Datasheet: Financial Habits for Single Guys

Snag87

Robin
Are you including taxes and higher insurance premiums? In fairness one thing newer vehicles have in their favor is they're generally more fuel efficient.

But still.. Get a 2004 Chevy Cavalier. Can't beat that!
 

Cattle Rustler

Crow
Gold Member
Easy_C said:
Another one I see is clothing:

More expensive is NOT better. If you're in any kind of professional occupation you should have at least one custom fitted suit, shirt, and pants combo with a nice set of hoes and tie to go with. That does NOT mean you go out and buy the $2,000 suit because the custom-cut $300 IndoChino suit will usually look better. There's also no reason to buy a $200 Hermes tie (I know of multiple boutiques who will sell you a better and more stylish one for $80 with lifetime fixups provided) or the $5,000 Rolex (an Apple Watch looks more "hip" and costs 1/20th of the cost).

You'll have one or two outfits like that will spend most of their lives in the closet and ONLY come out when events or people who can change your life are involved (like you set up a coffee chat with a vice president at company you want to work for). The rest can be bought at discount retailers or often even thrift/consignment shops.
Nah, you go on ebay or another resale site and buy the 5K suit for 1K that looks better than IndoChino or SuitSupply. Bought one from SS for 800 and that shit didn't even last two wears. Bought a Zegna Couture suit that was worn once for a charity even in Russia, shit looks like a million bucks!

Plus, every other middle management salesman will wear IndoChino too; and the homies are couture shops will know you're a pauper.

Also, what ETFs would Jesus Christ invest men? Y'all need some Jesus!
 

N°6

Ostrich
careful brothers, many on this forum believe it’s not God’s will for you to prosper financially.

For those unsure whether financial planning is an act of rebellion against the Almighty or an element of the blood covenant, just get out a concordance and look up each biblical verse where the word prosperity appears.

Money isn’t the root of all evil, the love of it is because loving mammon breaks the first commandment.
 
N°6 said:
Money isn’t the root of all evil, the love of it is because loving mammon breaks the first commandment.
Exactly. We have to work (2 Thess ‪3:10‬) to earn money (1 Tim ‪5:18‬), so that we can give alms (Matt ‪5:42‬) and pay our workers (Deut 24:14-15), so that we can avoid worry (Matt ‪6:34‬), and most importantly so that we make good use of what God has given us (Matt 25:14-30).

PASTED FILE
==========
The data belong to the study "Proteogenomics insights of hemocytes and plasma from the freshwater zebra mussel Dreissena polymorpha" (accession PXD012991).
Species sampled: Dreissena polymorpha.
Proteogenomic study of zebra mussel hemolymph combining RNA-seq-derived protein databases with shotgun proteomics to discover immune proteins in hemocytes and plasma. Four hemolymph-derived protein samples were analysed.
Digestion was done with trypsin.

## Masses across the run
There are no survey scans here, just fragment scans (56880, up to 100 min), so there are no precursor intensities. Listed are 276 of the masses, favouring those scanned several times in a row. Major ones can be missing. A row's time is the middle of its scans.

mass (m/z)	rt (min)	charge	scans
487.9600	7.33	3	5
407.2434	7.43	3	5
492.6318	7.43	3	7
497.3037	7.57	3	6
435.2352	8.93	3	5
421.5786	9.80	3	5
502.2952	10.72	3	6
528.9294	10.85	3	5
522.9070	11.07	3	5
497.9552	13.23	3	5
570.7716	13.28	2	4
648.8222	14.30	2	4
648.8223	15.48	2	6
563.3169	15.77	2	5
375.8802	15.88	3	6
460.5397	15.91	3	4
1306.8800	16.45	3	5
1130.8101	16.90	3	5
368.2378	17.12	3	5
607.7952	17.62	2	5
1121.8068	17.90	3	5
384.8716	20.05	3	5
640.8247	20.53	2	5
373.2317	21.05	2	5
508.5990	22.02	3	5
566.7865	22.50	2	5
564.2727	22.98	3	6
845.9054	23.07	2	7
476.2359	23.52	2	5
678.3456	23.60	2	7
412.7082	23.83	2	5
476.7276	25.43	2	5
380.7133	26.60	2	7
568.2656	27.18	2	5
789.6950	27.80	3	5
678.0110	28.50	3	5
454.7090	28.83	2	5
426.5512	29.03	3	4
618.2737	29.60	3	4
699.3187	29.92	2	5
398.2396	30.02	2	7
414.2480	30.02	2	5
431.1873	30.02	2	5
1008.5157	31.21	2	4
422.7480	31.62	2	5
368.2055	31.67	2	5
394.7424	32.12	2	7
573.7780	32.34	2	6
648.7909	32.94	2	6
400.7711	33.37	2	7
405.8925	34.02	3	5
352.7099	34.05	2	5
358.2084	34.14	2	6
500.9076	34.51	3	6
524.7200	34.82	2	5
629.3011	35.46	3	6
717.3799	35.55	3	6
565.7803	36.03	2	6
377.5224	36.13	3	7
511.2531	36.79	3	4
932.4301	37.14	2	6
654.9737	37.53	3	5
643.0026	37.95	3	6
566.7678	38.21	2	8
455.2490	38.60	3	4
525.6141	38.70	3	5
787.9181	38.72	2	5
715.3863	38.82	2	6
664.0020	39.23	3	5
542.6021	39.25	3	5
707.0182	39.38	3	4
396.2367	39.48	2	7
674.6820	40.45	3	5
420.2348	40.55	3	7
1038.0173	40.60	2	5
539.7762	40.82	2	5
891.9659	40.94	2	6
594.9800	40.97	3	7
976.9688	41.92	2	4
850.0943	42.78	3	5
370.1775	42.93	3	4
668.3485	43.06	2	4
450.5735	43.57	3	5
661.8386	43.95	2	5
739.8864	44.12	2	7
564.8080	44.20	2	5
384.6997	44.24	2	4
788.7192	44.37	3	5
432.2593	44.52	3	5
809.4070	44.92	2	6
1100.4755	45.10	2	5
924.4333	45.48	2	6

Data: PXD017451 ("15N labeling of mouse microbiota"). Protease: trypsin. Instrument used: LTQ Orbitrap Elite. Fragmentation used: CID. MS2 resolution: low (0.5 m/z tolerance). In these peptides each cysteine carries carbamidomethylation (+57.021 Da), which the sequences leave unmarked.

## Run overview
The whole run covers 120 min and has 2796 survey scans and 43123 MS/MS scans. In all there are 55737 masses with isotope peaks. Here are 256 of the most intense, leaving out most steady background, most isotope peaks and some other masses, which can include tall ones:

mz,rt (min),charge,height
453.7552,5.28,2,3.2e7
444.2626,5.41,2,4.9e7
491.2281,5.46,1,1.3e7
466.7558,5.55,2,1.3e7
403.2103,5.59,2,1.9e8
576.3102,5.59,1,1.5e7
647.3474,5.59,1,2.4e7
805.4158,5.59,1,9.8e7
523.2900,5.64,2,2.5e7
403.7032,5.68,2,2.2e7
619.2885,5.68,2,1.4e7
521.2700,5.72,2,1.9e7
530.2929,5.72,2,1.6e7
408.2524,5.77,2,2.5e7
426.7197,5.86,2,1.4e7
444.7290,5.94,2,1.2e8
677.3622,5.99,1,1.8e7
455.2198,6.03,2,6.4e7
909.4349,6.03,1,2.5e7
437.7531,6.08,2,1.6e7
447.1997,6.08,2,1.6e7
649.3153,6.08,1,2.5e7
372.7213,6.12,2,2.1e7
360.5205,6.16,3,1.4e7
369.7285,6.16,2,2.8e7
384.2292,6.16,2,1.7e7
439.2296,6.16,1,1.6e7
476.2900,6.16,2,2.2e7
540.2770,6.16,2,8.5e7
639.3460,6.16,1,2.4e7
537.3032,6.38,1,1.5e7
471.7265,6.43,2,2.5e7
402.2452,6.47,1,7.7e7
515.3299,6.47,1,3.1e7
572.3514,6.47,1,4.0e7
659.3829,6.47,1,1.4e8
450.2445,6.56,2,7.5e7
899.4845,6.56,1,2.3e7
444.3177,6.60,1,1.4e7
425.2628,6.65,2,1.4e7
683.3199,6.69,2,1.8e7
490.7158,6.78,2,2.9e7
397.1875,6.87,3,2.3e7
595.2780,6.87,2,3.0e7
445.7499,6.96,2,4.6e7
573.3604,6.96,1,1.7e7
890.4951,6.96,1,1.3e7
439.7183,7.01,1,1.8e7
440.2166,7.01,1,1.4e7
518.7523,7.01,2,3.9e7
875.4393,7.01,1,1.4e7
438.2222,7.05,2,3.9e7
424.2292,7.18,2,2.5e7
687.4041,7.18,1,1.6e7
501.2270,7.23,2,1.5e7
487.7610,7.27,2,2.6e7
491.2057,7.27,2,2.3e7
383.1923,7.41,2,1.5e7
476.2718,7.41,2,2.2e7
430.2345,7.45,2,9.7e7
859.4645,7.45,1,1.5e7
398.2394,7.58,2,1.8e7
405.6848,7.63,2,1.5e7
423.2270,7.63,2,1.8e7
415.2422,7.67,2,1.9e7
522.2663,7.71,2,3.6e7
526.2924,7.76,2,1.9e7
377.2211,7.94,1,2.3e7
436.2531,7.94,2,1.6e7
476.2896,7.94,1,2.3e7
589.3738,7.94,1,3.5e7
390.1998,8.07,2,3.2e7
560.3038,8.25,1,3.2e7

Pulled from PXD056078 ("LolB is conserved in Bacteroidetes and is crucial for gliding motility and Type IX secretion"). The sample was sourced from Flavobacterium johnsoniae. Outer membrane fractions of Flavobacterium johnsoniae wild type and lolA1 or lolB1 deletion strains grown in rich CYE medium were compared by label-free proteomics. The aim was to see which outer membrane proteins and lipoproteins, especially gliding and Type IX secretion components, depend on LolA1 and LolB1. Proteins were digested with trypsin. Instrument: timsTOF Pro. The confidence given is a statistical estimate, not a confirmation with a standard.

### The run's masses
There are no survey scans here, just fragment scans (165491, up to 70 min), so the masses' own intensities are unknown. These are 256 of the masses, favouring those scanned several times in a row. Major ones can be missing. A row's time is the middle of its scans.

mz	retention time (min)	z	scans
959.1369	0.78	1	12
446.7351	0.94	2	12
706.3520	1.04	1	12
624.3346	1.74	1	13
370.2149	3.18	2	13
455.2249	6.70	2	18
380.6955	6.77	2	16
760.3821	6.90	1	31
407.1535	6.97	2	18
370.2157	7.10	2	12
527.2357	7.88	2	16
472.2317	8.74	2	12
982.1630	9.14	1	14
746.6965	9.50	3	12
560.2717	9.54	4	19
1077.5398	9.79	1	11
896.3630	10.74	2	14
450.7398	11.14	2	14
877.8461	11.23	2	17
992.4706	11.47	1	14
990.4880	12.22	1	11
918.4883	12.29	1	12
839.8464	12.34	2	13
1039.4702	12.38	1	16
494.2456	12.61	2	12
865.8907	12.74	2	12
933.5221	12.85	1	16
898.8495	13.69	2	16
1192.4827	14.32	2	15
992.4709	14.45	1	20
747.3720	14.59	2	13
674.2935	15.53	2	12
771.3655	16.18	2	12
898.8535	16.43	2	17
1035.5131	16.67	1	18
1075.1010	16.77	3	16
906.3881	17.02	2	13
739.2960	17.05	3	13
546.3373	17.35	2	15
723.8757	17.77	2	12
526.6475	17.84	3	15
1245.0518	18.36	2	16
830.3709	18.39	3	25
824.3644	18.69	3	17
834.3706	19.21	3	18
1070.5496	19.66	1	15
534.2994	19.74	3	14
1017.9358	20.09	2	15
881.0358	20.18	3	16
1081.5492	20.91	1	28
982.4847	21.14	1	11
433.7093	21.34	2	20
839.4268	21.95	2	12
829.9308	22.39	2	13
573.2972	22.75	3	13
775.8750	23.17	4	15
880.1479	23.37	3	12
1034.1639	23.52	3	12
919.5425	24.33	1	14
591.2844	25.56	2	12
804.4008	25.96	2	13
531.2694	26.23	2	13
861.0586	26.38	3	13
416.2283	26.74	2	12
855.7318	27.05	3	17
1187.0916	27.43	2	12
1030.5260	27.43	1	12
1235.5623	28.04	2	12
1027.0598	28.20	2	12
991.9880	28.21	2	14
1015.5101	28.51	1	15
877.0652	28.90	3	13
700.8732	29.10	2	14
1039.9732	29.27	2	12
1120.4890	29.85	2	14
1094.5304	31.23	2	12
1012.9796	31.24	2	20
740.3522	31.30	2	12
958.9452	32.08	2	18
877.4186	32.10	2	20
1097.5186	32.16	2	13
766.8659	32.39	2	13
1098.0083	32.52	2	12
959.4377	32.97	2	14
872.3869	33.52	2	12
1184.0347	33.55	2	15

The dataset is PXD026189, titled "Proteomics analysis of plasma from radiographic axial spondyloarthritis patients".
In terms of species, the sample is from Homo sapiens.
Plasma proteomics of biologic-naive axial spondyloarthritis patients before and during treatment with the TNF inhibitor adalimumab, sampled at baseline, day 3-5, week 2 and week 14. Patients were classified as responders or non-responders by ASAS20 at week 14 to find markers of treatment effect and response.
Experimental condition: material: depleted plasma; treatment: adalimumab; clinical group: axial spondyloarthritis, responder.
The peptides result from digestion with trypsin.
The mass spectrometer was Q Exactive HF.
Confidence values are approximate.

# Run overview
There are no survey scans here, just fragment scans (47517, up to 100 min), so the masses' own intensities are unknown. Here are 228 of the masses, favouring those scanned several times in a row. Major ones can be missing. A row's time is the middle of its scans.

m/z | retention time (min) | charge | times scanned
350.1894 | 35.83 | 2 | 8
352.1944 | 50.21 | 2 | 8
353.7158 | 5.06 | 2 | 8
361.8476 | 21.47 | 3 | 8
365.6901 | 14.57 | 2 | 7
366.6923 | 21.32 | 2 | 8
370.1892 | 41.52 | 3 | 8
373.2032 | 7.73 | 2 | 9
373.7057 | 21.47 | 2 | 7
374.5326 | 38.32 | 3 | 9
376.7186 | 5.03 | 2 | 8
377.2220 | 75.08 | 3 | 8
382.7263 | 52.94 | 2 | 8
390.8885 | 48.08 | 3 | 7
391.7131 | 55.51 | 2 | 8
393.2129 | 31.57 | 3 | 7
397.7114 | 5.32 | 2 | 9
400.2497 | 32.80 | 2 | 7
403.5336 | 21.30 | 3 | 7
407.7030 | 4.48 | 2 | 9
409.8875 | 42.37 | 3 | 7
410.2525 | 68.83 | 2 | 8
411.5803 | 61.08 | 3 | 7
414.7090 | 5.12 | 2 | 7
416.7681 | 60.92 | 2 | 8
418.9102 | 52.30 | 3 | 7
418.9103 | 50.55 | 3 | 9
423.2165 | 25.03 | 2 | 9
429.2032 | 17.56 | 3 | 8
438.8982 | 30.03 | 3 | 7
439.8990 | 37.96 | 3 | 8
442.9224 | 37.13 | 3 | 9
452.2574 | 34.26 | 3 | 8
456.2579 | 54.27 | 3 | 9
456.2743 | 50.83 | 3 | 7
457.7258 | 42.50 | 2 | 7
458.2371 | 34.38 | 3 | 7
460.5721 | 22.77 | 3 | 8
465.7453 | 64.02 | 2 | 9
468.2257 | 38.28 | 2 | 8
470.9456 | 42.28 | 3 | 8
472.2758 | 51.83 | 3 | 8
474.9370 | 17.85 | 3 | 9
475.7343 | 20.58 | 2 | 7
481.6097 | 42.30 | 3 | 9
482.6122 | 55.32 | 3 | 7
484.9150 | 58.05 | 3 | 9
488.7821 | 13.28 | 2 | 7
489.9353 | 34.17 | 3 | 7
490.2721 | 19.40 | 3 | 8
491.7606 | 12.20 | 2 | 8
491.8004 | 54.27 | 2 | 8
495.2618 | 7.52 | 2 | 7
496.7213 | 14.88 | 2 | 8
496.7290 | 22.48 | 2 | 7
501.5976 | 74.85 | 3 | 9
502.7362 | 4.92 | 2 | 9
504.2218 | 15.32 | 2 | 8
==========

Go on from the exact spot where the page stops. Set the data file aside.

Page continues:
But if we make money our god (Matt ‪6:24‬), then we've done it all wrong. It's like eating properly and exercising; we take good care of our bodies and our finances because they belong to God (1 Cor ‪6:19-20‬), and we have to take good care of what's his.
 

Cattle Rustler

Crow
Gold Member
Hey man. I’m just engaging in my god given right, so all the money I take is because god wanted me to have it.

Alms = taxation. We’re American so let’s remember what we did to the brits when they decided to tax us.
 

Going strong

Crow
Gold Member
I might offer a different advice here on this thread, though:

Don't do anything of the above.

Instead, take all your savings, and try something big. One big shot at success :banana: ! Invest all your money in something (shares, gold, bitcoin, take your pick), or start a small business (selling hotdogs down the road or opening a trendy -gay unfriendly, mind you- coffee shop), or go to China or Vietnam to try to make a fortune in emerging markets.

Take a risk. Even if it is just once in your life. If you win you'll have money and the trophy wife and universal respect (sadly we live in a material world). If you lose, well, in your heart you'll be proud to have genuinely and manly tried something at least.

Don't resign yourself to surviving as a semi-poor dude. Try your luck, and remember, Fortune loves you already!

 

doc holliday

Pelican
Gold Member
Easy_C said:
Another one I see is clothing:

More expensive is NOT better. If you're in any kind of professional occupation you should have at least one custom fitted suit, shirt, and pants combo with a nice set of hoes and tie to go with. That does NOT mean you go out and buy the $2,000 suit because the custom-cut $300 IndoChino suit will usually look better. There's also no reason to buy a $200 Hermes tie (I know of multiple boutiques who will sell you a better and more stylish one for $80 with lifetime fixups provided) or the $5,000 Rolex (an Apple Watch looks more "hip" and costs 1/20th of the cost).

You'll have one or two outfits like that will spend most of their lives in the closet and ONLY come out when events or people who can change your life are involved (like you set up a coffee chat with a vice president at company you want to work for). The rest can be bought at discount retailers or often even thrift/consignment shops.
One hoe is usually very expensive let alone a whole set of hoes. :laugh:

(Sorry man, couldn't resist)
 

BlueMark

Woodpecker
Gold Member
I came across this article that puts wealth into perspective using spending amounts/decisions as a percentage of your net worth:
https://ofdollarsanddata.com/climbing-the-wealth-ladder/

For example, imagine you are in a restaurant where you are deciding between a burger for $15 and salmon for $25. If your net worth > $100,000 then the $10 difference is trivial (<0.01% of net worth). If you continue to scale this logic upward you will see that the marginal impact of a single decision within each level of wealth could be as follows:

Level 1. Paycheck-to-paycheck: $0-$0.99 per decision
Level 2. Grocery freedom: $1-$9 per decision
Level 3. Restaurant freedom: $10-$99 per decision
Level 4. Travel freedom: $100-$999 per decision
Level 5. House freedom: $1,000-$9,999 per decision
Level 6. Philanthropic freedom: $10,000+ per decision.

When you view wealth in this way, it looks more like steps than a smooth, ever-increasing line. This is because most people in the same level of wealth consume in much the same way. If you are in level 3, you don’t fly private and you only fly first class if you are lucky enough to get upgraded. If you are in level 1, you rarely fly.